ow, the more you have in your palate that being said, I'm gonna talk about this thing that I like to call scale references and also many devices, okay, so if we come in here and I go to like project scale reference, alright again, all these examples or almost all of these examples you're going to get with the course and they have like you'll notice on the side that they have things like at a scale to the piano and so on to kind of help you walk through the process so you can either watch this video and walk through it or you can actually just open up the life sitting kind of falling steps so I'm going to add a scale function to this piano so right now I have a just piano and let's say, I don't really know what my scales that well, I don't want to play the wrong note, so what I could do is I can go to midi effects and drop in a scale what that means is the notes on playing if I said it to something like let's say uh, blue scale notice when I'm hitting those those are different keys, but they're the same note it's because live automatically moves it to stay within that scale way it's like super quick way of writing within a scale now there can be a disadvantage in this one of them is you might not actually understand the different movements within the scales or court cordel progressions and things like that why knowledge helps but don't don't worry about that if you don't know that you can just go ahead and play around with the scale but what I found is if I come in here and I record something now when I recorded that when I look at the mini what this midi is is not what I just played because it goes through a scale function it's not actually showing me the notes, which can kind of be confusing later on in your music production because you're like I don't like why is there a black he I don't think there's any black he's in here? What should I write my bass as um so there's some techniques here that are gonna help you if I insert a new mini track I got in my eye oh, I announce surrounding I can actually send this midi to that new midi tracks so I can say ends from one and record and if I press this now it's recording the many post many effect s o I'm actually seeing the notes that I played way place there cool um so here's what it was originally right? But here is the actual notes you'll notice that some of whom have jumped around between the two yeah like there's some black knows that I playing here that aren't in the other one, so now I can actually see the notes that I played you had a question, so you're saying that under original one I would just basically if I just deleted the, um this case scale, I would end up with the crappy notes that we played exactly yeah, and you don't actually want to do that. So great great questions. So if I just turn this off it's because I couldn't hear what were good or bad notes well, there was one thing there, but yeah, way we're now if I move this over, I think it's the right ah, right, so by having some type of scale thing putting it out and putting it back will give you the proper notes, but there is another thing that I like to do, which I call scale references that really help with this and you're going to get all these scale references with this course if you get it and if I co to let sieged current project if I come in and I open up, this here is so I've created this uh, yeah let's say that I've created a live set where I went through and I basically made blank minnie patterns I mean, a mini clips that before the track begins, they have all the notes within that scale, and when you have fold on on on ly seeing the notes found in that scale, so if I'm using this middie clip, I'm on ly seeing the notes in cia, lydian that way I can come in here and play uh if you're more of like a mouse type of writer, then you can come in here and double click into that scale and you always know the notes are in that scale you don't even have to bother with scale references it makes it very fast and what I did to make that is all you do is you create a clip and if I go past make the start point negative if I come in here and I click some some notes so you can look online there's like scale finder dot com and stuff if you click the notes within that scale and then press fold it's going toe on ly show those notes right and then if they're before the clip then I'll I'll never hear that let me do that again fold see and that's on lee those notes very helpful in my music and now that you'll have this, you can basically come in you khun you'll see there's a whole information on how to do this but you open it up you dragon sea lydian now I have a c lydian and I could just go ahead and edit and no that's incivility and or I can go to major scales open up major scales, dragon f major now I'm only seeing the f major notes and go ahead and write with an f major it's very helpful I also have a video on scale references that kind of go more in depth on why I like using this technique but it's going to help you right within the proper scale also many scales are very fantastic and can help you and I have a huge collection of presets within um many scales to help a lot so here's the presets so you khun dragging alien augmented dorian just a massive collection all for you guys you can go grab that one other thing this is just like kind of like tricks for people who don't necessarily know a lot about about music theory but want to just start creating and playing around these things totally valid totally awesome I did that for years until I had the time but one other thing that I have here for you guys is a resource is uh many chords that you can drag and drop so you can basically say all right I want teo I want something that is uh major scale a flat major scale and then I could drag these in and they are courts premade courts s so I just basically wrote all the courts out it could make it really easy when you're writing a sketch just dragging the chords to something um it's a very fast way of coming up with maybe some harmonic progression so if I go to something like uh to say like yeah I just needed a beat real quick some opening up this older one copy tab three in there tio and then I go to those embellish cores or in court that you're going to get with this lot thiss course I dragged him in I can instantly right some type of progression and you know all your chords are within that scale and then let's put a piano on it slight spell piano ah right very simple way of writing cool so there's some like quick tips and tricks to help you guys out with your music production we also you'll have lots of many effects we're going to talk about that a little maurin generative music which starts getting really fun and how we randomize music creation and come up with cool ideas on the fly awesome any other questions on maybe the scale function or typically we have some wrap up questions possible hit the end of the segment great well yeah we're at the end of unity that I'm so johnny wants to know he says when I drag a sample like a kick from the file manager into the drum rack I notice it's not his loud or stronger sounding has when I auditioned the file and file managers that velocity or volume setting yeah great question so there's this thing where um let me just show the example for everyone else let me see where is it? Ok, here we go original drums that's rule one ok trump percussion and kids kick all right, so let's say I have has that right and I dragon inn oops wrong way I'll insert a mini trach and grab uh drug back all right, so they're asking that if I have this drum rack right and I have a sample like that kick sample that I was playing I'm hearing it and when I put it into here is a lot quieter thank you can already tell like it's a lot quieter. Well, there's a reason for that reason why is because the natural default is volumes and minus twelve so it's a lot less but the velocities up by forty five percent so in other words, if I hit it really hard it is the same volume. But if you're not hitting it hard if you're hitting it with your mouths or something like that it's playing it at half velocity so you have two two ways you can either turn mosley down all the way and turn this back to volume zero there will always be that full volume of the original sample or you could just play at a high velocity um and play around with the velocity setting so hopefully that answered it's just the the way that live the second dragon inn it's lowering the volume comparatively to give you room for velocity so either take out the lawsuit and bring the william up or just play harder that should take care of it cool toe truck wants to know how similar are your production templates to your live performance simplest you always design your production templates with the intention of plain the track in a live performance it's a great question awesome question uh, yes and no so my production templates I try to separate into groups of eight just so I can bounce them into stems which I could bring into my life set I'm not using a lot of midi live and stuff like that unless I I have like a midi keyboard and I'm just playing it live but generally my live set is completely different parameter of things but in knowing that I will bounce it to eight it's just easier for me to organize by eight so I could bring it over into live er there is with this course there will be a pdf on sharing tracks with no uh creating stands with unable to live so you can see the stem process and how I do that by eight and there's no information really on my life said because that's a whole other thing of how we play live with unable to but know that my production template has multiple tracks that all bounce into eight and in my uh performance template is eight tracks with on lee on ly eight tracks that have the different samples bounced into them that I then uh play those different clips live and do effects and stuff awesome one final question regarding synthesis most of the time I have this idea or I have these awesome ideas in my head but it seems impossible to recreate those sounds fast enough before they vanished browsing through presets takes a lot of time how do you keep those ideas in your head so an inspiration strikes yeah yeah that's kind of the there's a muscle memory that you develop the faster you get this and the more that you know it sounds sound like thing you're just going to develop it it was just develop your speed it's just like an athlete just need to practice it before you're really quick at it uh I do know that I do a lot with just capturing a little audio of myself like singing a melody part or trying to make the sound effect with my voice record that and then try to build and emulate it that is very helpful um but as far as like building it on the fly that's just going to be learning synthesis more, more, more um yeah some people that are really good at synthesis have a thought and they just make it like they're wizards at it I personally look through presets find something similar to the sound I want and more modulated till I get something. That is what I'm looking for. And that's, even because I know synthesis pretty well. But it's still faster for me to find a preset that similar and change it closely, right?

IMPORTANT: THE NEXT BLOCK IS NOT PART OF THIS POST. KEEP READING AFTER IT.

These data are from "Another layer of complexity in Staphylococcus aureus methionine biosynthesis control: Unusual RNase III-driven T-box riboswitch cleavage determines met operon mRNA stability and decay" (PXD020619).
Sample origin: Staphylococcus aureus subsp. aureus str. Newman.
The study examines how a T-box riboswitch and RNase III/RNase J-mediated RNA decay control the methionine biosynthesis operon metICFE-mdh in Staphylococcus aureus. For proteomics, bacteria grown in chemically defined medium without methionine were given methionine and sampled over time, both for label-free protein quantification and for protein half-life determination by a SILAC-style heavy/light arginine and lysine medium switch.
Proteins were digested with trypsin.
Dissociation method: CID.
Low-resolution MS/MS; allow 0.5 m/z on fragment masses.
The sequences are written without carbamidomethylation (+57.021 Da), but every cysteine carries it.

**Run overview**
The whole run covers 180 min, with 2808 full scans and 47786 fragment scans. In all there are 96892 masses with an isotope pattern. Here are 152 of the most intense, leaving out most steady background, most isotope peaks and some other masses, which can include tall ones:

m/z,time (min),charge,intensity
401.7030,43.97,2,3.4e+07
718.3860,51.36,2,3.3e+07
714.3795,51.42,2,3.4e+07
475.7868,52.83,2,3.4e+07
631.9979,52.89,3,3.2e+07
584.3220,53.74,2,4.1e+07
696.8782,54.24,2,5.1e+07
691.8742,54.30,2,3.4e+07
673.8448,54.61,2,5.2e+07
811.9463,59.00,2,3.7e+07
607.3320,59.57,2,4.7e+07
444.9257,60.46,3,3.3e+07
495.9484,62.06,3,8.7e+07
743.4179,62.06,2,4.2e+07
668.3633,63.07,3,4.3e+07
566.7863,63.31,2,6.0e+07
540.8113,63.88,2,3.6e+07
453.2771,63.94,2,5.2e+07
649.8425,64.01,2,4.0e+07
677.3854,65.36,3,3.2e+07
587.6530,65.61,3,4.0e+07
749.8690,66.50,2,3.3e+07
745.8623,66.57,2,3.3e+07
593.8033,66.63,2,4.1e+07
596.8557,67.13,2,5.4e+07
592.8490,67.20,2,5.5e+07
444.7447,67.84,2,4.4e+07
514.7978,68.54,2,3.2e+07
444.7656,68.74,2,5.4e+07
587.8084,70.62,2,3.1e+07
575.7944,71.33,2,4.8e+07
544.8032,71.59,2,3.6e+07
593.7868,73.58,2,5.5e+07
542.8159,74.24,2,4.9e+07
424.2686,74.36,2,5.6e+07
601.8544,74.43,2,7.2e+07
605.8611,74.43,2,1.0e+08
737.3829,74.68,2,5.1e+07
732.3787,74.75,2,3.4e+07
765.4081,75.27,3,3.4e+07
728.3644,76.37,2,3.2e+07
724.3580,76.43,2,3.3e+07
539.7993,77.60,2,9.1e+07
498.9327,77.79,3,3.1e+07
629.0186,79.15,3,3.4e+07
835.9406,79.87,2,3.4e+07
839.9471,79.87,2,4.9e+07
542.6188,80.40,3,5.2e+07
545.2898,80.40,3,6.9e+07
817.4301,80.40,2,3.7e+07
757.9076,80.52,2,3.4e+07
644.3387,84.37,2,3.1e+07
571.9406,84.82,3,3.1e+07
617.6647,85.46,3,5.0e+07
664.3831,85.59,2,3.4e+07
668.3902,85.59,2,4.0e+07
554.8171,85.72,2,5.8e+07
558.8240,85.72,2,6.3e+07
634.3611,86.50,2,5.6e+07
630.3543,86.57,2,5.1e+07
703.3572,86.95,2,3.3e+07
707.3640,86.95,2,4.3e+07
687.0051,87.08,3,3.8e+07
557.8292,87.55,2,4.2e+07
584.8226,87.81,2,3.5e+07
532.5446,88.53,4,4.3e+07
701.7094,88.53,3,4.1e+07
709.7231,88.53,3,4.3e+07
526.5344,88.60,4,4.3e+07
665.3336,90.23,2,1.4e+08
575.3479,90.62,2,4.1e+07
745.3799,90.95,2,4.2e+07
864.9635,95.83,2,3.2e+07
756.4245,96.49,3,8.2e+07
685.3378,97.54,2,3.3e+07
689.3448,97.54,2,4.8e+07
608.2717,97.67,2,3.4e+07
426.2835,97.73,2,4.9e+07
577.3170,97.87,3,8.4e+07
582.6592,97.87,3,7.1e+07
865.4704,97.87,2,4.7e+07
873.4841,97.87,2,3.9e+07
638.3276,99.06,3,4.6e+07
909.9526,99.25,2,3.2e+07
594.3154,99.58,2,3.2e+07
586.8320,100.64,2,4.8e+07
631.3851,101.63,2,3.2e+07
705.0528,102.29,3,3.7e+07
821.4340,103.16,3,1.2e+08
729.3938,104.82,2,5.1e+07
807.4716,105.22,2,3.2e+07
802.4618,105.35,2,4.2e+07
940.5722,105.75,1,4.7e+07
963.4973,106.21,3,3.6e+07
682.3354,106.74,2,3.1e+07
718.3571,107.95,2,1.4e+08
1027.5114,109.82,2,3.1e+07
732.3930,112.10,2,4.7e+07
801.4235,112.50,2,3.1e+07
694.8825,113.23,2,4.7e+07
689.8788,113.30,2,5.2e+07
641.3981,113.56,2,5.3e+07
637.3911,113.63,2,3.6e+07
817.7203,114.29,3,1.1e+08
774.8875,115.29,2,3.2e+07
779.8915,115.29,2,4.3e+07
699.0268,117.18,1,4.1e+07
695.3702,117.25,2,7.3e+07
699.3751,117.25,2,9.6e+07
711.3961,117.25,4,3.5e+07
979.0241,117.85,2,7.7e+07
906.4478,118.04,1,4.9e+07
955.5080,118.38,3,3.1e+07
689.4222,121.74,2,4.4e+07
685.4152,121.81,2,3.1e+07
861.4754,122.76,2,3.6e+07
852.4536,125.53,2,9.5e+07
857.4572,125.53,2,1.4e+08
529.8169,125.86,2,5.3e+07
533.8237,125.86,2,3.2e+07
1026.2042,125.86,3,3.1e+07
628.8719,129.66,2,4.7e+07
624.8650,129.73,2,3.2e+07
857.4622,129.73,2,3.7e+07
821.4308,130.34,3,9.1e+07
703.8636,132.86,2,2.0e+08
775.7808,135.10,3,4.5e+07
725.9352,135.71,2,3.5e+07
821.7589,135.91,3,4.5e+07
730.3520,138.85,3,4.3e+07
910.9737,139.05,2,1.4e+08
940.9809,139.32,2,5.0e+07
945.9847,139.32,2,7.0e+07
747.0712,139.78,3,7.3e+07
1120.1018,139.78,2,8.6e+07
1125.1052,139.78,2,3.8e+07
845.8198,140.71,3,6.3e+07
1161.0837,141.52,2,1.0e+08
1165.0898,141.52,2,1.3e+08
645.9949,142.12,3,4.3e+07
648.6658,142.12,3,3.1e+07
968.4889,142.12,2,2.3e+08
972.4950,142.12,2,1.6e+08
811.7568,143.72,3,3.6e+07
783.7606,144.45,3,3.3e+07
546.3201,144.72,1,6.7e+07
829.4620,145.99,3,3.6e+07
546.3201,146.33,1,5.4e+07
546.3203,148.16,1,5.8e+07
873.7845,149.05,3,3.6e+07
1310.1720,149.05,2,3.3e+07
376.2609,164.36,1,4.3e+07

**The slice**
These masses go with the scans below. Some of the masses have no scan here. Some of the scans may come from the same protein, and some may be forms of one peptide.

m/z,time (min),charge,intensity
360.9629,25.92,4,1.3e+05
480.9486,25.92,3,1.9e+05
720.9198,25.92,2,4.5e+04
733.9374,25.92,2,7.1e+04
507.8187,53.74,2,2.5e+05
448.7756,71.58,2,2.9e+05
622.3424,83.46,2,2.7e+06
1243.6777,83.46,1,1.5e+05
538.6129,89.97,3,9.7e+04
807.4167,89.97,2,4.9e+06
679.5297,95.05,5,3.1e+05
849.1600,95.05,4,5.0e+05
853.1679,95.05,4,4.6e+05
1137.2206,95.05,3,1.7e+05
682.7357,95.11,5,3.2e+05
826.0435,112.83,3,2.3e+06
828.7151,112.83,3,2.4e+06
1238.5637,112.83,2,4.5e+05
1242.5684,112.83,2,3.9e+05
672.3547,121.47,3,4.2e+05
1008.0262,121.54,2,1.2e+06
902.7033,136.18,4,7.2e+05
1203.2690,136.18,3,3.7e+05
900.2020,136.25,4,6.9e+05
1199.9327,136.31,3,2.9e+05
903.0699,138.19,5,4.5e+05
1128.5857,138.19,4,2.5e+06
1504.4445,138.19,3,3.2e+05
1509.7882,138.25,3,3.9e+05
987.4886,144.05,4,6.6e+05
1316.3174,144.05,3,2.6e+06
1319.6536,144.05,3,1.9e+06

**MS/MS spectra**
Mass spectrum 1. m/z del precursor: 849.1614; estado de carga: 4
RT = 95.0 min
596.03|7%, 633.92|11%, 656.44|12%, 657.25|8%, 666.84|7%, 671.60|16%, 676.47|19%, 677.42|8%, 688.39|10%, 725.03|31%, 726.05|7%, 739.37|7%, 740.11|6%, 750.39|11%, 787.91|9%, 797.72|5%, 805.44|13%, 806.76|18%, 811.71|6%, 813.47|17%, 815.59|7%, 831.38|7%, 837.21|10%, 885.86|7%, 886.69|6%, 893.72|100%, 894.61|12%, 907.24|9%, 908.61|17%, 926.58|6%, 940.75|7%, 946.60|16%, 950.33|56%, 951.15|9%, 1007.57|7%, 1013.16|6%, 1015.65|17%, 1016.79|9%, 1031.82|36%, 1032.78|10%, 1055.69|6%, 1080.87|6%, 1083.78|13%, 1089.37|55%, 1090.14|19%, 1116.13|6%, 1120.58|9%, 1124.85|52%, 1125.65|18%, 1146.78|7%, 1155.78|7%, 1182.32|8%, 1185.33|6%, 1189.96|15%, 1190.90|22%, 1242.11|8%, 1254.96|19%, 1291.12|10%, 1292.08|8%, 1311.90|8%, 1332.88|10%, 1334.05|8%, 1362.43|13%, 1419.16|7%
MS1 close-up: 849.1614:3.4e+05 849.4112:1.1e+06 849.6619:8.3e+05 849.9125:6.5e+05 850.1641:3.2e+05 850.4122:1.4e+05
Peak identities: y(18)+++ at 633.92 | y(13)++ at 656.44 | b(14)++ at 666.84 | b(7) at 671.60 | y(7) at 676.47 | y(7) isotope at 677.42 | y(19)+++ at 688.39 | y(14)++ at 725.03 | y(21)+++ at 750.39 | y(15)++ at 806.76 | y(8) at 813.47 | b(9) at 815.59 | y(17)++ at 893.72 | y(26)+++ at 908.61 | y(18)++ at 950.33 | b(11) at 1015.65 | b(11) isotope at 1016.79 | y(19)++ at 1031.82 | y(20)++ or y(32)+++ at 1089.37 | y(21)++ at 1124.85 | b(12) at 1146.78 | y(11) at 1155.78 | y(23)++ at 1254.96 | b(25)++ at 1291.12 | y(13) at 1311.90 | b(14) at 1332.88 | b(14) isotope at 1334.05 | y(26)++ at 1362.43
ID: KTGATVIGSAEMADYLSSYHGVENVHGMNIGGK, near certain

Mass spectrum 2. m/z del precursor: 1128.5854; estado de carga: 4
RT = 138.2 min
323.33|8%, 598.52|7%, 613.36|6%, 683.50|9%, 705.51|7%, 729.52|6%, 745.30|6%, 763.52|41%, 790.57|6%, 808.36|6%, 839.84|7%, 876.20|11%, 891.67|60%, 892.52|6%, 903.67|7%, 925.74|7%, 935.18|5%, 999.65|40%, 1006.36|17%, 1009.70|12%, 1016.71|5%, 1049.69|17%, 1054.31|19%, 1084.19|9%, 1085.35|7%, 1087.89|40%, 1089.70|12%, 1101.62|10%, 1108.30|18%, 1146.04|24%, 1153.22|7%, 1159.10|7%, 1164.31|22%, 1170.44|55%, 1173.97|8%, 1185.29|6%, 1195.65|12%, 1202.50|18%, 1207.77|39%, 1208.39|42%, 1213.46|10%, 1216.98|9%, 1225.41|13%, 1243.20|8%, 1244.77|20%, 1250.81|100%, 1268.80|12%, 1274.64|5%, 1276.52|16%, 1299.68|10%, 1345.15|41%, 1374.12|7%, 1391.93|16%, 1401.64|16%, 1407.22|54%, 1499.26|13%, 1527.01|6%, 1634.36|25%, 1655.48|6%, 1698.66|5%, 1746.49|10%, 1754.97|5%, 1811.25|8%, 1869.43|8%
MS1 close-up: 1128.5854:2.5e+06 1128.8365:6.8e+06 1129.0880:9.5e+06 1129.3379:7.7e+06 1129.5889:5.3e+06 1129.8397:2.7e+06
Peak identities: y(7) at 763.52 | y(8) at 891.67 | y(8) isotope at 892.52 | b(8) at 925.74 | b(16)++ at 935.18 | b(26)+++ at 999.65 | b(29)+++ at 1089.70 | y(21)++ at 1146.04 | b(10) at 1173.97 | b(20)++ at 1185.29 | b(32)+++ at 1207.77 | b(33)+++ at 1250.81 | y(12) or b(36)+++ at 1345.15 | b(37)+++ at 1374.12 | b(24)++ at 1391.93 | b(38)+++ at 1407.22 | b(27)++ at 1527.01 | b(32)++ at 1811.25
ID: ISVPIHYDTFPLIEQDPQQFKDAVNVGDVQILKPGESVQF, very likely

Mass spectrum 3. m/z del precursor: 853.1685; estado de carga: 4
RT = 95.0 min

Ratings and Reviews